Back at the races, the energy starts pretty dang high on Friday night, and evening #1 ends with a fireworks display that shakes the Blue Dome District somewhere around 5-laps-to-go in the men’s pro/1 race as the teams set up for the finish. Saturday the thrill of it all continues – this year with a pre-race deluge that postponed the men’s pro/1 start, brought a rainbow, but didn’t seem to wash away any of the enthusiastic fans. And the craziness builds to a nutty crescendo on Sunday afternoon when the race climbs Cry Baby Hill and hooks a right at Climax Corner. There was a ‘Down By The Sea’ theme on Cry Baby this season, which meant men in grass skirts & coconut bras, intoxicated mermaids who didn’t look up to seducing much of anything, a good number of people who definitely had dressed up but whose outfits didn’t fit the theme, and other “colorful” riff-raff that will haunt my dreams for months to come. Much of the time Cry Baby Hill really is just a big-ass party with music & dancing & beverages (mostly going in, occasionally out, and quite often all around) – but like clockwork, every two minutes or so, 100 whistles sound, folks in ref shirts yell “MIND THE GAP,” then low and behold a bike race blasts by – or, rather, through - the madness. It’s crazy. But it’s also marvelous. And it’s a bike race in Oklahoma.
My trip home from Tulsa ended up being a complete cluster. Cancelled flight, so-so hotel, crazy-early departure followed by a 6-hour layover, squashed banana all over the laptop in my carry-on, and a bag that decided to keep on travelling. But the travel snafus didn’t faze me one bit. Perhaps Tulsa had made me tougher. One thing’s for certain – Saint Francis Tulsa Tough had made me, and a whole bunch of other people, very happy – because Tulsa Tough, in all its random infectious glory, had once again reminded us just how fantastic US criterium racing can be.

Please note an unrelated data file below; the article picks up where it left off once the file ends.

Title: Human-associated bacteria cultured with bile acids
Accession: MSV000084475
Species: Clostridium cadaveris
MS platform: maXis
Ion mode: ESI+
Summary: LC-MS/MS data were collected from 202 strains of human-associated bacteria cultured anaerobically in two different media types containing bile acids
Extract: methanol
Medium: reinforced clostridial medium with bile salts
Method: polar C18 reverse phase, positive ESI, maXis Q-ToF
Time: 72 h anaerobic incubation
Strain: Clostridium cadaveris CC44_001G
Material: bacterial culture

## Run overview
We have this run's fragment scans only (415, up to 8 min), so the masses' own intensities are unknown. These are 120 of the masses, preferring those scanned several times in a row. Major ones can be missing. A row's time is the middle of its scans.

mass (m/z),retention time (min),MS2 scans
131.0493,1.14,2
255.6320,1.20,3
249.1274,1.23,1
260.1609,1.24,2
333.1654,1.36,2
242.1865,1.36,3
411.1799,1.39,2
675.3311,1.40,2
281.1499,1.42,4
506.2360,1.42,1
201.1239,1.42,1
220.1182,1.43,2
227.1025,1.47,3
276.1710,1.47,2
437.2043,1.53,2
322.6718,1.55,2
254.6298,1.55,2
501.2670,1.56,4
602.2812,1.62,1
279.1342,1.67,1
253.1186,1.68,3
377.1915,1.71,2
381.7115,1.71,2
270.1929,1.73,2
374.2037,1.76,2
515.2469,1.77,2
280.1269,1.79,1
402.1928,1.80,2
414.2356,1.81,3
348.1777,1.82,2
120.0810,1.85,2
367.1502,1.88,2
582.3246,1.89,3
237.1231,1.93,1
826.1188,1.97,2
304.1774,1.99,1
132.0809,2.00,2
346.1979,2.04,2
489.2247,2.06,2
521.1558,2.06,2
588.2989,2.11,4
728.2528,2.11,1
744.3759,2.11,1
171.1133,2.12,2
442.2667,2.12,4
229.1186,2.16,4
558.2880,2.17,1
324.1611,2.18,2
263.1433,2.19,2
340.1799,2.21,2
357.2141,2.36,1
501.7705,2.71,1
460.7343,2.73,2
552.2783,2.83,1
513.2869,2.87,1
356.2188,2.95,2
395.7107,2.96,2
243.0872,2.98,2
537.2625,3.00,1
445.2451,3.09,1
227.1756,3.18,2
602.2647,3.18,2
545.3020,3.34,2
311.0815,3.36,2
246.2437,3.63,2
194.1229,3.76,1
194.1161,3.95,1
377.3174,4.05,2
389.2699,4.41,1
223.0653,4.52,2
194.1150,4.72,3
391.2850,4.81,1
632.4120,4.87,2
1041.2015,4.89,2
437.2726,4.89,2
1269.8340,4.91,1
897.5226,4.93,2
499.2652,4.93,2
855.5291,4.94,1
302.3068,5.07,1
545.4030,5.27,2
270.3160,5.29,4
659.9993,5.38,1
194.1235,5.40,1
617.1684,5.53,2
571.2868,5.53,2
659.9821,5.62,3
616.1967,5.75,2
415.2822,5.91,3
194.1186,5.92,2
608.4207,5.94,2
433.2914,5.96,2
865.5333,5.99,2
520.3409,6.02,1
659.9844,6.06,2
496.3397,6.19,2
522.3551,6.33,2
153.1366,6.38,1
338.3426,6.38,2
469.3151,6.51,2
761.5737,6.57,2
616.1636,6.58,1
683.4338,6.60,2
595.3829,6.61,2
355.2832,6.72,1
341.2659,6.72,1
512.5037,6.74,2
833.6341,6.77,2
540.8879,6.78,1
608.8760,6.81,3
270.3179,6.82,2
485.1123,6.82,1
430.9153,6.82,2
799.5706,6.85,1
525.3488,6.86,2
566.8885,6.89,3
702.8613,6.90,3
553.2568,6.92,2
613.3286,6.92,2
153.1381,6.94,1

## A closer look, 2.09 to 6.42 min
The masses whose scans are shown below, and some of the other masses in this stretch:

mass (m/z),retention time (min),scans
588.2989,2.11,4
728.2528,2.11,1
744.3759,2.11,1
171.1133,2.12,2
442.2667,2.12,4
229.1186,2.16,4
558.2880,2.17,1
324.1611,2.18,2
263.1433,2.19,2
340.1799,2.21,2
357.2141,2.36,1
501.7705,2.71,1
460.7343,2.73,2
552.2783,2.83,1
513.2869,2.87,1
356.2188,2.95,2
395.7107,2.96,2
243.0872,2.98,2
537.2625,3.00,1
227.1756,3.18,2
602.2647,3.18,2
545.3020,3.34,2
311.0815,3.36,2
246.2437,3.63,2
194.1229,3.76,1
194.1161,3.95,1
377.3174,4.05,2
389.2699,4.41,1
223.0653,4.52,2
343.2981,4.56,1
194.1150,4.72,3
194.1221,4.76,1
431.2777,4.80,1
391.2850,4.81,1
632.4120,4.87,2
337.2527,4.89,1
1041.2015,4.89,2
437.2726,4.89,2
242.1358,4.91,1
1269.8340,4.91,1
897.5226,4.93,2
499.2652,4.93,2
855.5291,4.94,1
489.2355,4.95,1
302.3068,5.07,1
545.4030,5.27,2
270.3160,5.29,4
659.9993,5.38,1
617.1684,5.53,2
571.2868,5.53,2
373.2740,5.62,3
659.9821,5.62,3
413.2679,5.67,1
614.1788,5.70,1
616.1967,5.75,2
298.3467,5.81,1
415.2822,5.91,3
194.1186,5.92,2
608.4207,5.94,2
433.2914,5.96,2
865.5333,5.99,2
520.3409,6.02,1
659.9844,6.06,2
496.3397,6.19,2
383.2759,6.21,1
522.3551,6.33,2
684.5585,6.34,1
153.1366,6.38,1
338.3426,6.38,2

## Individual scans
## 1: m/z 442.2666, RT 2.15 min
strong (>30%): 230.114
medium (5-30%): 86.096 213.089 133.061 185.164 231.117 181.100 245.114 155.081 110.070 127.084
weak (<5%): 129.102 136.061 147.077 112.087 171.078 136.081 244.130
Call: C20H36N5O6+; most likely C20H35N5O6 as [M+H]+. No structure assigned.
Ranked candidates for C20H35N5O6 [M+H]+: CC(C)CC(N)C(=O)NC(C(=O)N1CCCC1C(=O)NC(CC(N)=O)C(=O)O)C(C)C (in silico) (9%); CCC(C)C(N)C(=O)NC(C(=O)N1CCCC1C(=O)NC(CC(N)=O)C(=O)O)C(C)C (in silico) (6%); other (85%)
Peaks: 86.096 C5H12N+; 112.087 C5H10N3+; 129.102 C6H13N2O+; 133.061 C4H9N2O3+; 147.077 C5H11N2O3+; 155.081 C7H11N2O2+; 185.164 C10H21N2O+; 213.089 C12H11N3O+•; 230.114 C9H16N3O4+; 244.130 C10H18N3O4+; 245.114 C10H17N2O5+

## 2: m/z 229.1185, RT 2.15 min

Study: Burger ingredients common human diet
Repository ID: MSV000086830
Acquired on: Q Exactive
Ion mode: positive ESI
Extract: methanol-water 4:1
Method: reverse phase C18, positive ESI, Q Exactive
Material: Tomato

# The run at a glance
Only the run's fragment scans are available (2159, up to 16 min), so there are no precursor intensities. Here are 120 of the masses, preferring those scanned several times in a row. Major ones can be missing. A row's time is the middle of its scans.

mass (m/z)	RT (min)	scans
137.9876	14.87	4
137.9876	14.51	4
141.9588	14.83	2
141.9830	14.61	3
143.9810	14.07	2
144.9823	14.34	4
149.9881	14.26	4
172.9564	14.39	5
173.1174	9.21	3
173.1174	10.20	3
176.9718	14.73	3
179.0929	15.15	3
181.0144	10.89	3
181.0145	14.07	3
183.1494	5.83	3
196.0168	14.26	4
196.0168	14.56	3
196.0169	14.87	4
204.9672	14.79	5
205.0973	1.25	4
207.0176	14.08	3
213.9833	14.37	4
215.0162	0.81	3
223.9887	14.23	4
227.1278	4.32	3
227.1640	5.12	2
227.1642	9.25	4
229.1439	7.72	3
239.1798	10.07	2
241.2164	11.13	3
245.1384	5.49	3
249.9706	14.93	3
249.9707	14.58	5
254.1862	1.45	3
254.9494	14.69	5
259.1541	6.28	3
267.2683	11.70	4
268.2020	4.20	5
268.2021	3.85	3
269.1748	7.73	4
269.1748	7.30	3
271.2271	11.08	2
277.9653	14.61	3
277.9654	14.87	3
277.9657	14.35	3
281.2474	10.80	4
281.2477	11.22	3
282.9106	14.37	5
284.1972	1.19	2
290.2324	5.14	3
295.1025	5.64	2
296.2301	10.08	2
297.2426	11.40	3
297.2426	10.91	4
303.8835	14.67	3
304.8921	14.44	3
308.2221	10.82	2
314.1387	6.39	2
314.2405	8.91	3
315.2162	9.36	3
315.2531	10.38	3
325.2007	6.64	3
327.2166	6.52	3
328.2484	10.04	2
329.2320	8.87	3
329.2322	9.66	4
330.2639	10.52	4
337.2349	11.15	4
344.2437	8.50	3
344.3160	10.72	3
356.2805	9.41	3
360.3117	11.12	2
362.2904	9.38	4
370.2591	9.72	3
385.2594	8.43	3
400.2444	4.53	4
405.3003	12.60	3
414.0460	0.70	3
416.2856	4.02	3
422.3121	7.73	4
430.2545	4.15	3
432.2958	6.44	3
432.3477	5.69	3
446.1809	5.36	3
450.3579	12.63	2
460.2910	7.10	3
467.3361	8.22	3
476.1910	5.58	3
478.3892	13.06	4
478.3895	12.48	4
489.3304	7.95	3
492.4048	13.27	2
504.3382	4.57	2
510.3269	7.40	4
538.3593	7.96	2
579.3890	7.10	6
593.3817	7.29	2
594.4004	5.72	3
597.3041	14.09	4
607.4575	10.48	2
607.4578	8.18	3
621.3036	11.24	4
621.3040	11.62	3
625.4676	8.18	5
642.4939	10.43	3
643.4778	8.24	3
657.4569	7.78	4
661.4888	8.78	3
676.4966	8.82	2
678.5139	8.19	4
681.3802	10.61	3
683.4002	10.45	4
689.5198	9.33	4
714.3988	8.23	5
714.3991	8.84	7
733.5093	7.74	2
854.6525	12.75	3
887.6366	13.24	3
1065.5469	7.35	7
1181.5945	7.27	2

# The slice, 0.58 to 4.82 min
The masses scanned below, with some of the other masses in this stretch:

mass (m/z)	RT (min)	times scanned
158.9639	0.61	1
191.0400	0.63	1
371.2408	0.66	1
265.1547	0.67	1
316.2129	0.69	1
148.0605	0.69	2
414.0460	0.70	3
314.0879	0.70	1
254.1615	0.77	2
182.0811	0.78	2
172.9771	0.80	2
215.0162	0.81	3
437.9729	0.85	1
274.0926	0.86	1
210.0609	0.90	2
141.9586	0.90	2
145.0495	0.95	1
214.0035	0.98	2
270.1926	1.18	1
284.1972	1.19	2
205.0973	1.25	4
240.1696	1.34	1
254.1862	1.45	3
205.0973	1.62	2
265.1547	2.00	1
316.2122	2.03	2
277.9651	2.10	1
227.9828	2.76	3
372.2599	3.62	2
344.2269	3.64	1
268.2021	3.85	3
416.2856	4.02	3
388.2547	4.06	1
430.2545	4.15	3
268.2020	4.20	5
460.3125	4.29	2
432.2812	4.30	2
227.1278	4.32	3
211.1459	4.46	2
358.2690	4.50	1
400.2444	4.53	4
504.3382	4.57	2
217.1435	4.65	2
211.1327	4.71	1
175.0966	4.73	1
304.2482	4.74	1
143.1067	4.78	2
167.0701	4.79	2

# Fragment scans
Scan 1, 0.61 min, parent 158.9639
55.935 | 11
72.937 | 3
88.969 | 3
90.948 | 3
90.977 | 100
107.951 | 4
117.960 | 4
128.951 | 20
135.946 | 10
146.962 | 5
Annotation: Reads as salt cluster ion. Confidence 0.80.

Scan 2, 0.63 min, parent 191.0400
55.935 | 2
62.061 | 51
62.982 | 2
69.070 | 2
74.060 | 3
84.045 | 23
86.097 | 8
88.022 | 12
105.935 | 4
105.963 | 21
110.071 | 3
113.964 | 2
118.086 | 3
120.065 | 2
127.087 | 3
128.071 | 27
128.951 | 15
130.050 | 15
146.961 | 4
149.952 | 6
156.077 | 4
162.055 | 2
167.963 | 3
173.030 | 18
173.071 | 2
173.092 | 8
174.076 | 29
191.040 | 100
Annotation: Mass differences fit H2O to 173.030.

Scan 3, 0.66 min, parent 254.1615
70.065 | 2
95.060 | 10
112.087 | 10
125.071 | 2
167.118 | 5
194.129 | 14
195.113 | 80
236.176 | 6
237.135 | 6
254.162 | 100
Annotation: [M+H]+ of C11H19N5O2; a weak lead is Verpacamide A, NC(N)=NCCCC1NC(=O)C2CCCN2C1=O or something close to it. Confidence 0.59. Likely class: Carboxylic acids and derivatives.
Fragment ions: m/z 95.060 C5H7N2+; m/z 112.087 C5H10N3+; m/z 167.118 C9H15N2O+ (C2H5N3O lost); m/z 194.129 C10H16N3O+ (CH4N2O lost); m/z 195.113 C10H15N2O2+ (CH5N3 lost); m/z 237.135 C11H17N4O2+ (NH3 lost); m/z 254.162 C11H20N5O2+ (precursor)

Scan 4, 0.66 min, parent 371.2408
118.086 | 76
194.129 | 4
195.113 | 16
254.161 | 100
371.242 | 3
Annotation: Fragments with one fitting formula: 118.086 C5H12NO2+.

Story and Images by TCB Cycling's D. Seguin
When you set a late May race goal in early December, it almost doesn’t seem real. It’s easy to commit to something when it’s but a speck on the horizon. Let’s just say that things got VERY real at this year’s Dirty Kanza 200-considered by many to be the toughest one day gravel race in the United States-REAL quick.
We hit the first patch of prairie peanut butter mud at around mile 10 of the Dirty Kanza 200, and it just decimated the field. Riders bowling pinned through the rutted guck, bikes becoming immoveable, heavy objects. Some riders were lucky and somehow punched their way through, but most weren’t as lucky. And the even unluckier ones lost rear derailleurs and hangers, their day over before the hostilities even really began.
I knew that this pit of despair was going to smack us in the face with a hard dose of prairie pain, and it still caught me out and brought my bike to a gritty stand still, rear stays completely plugged. My stomach sank, and tightened at the thought of having to struggle this hard, this early in the race. My resolve became not so steely for a moment, but then I remembered why I was racing and that there was no such thing as quitting.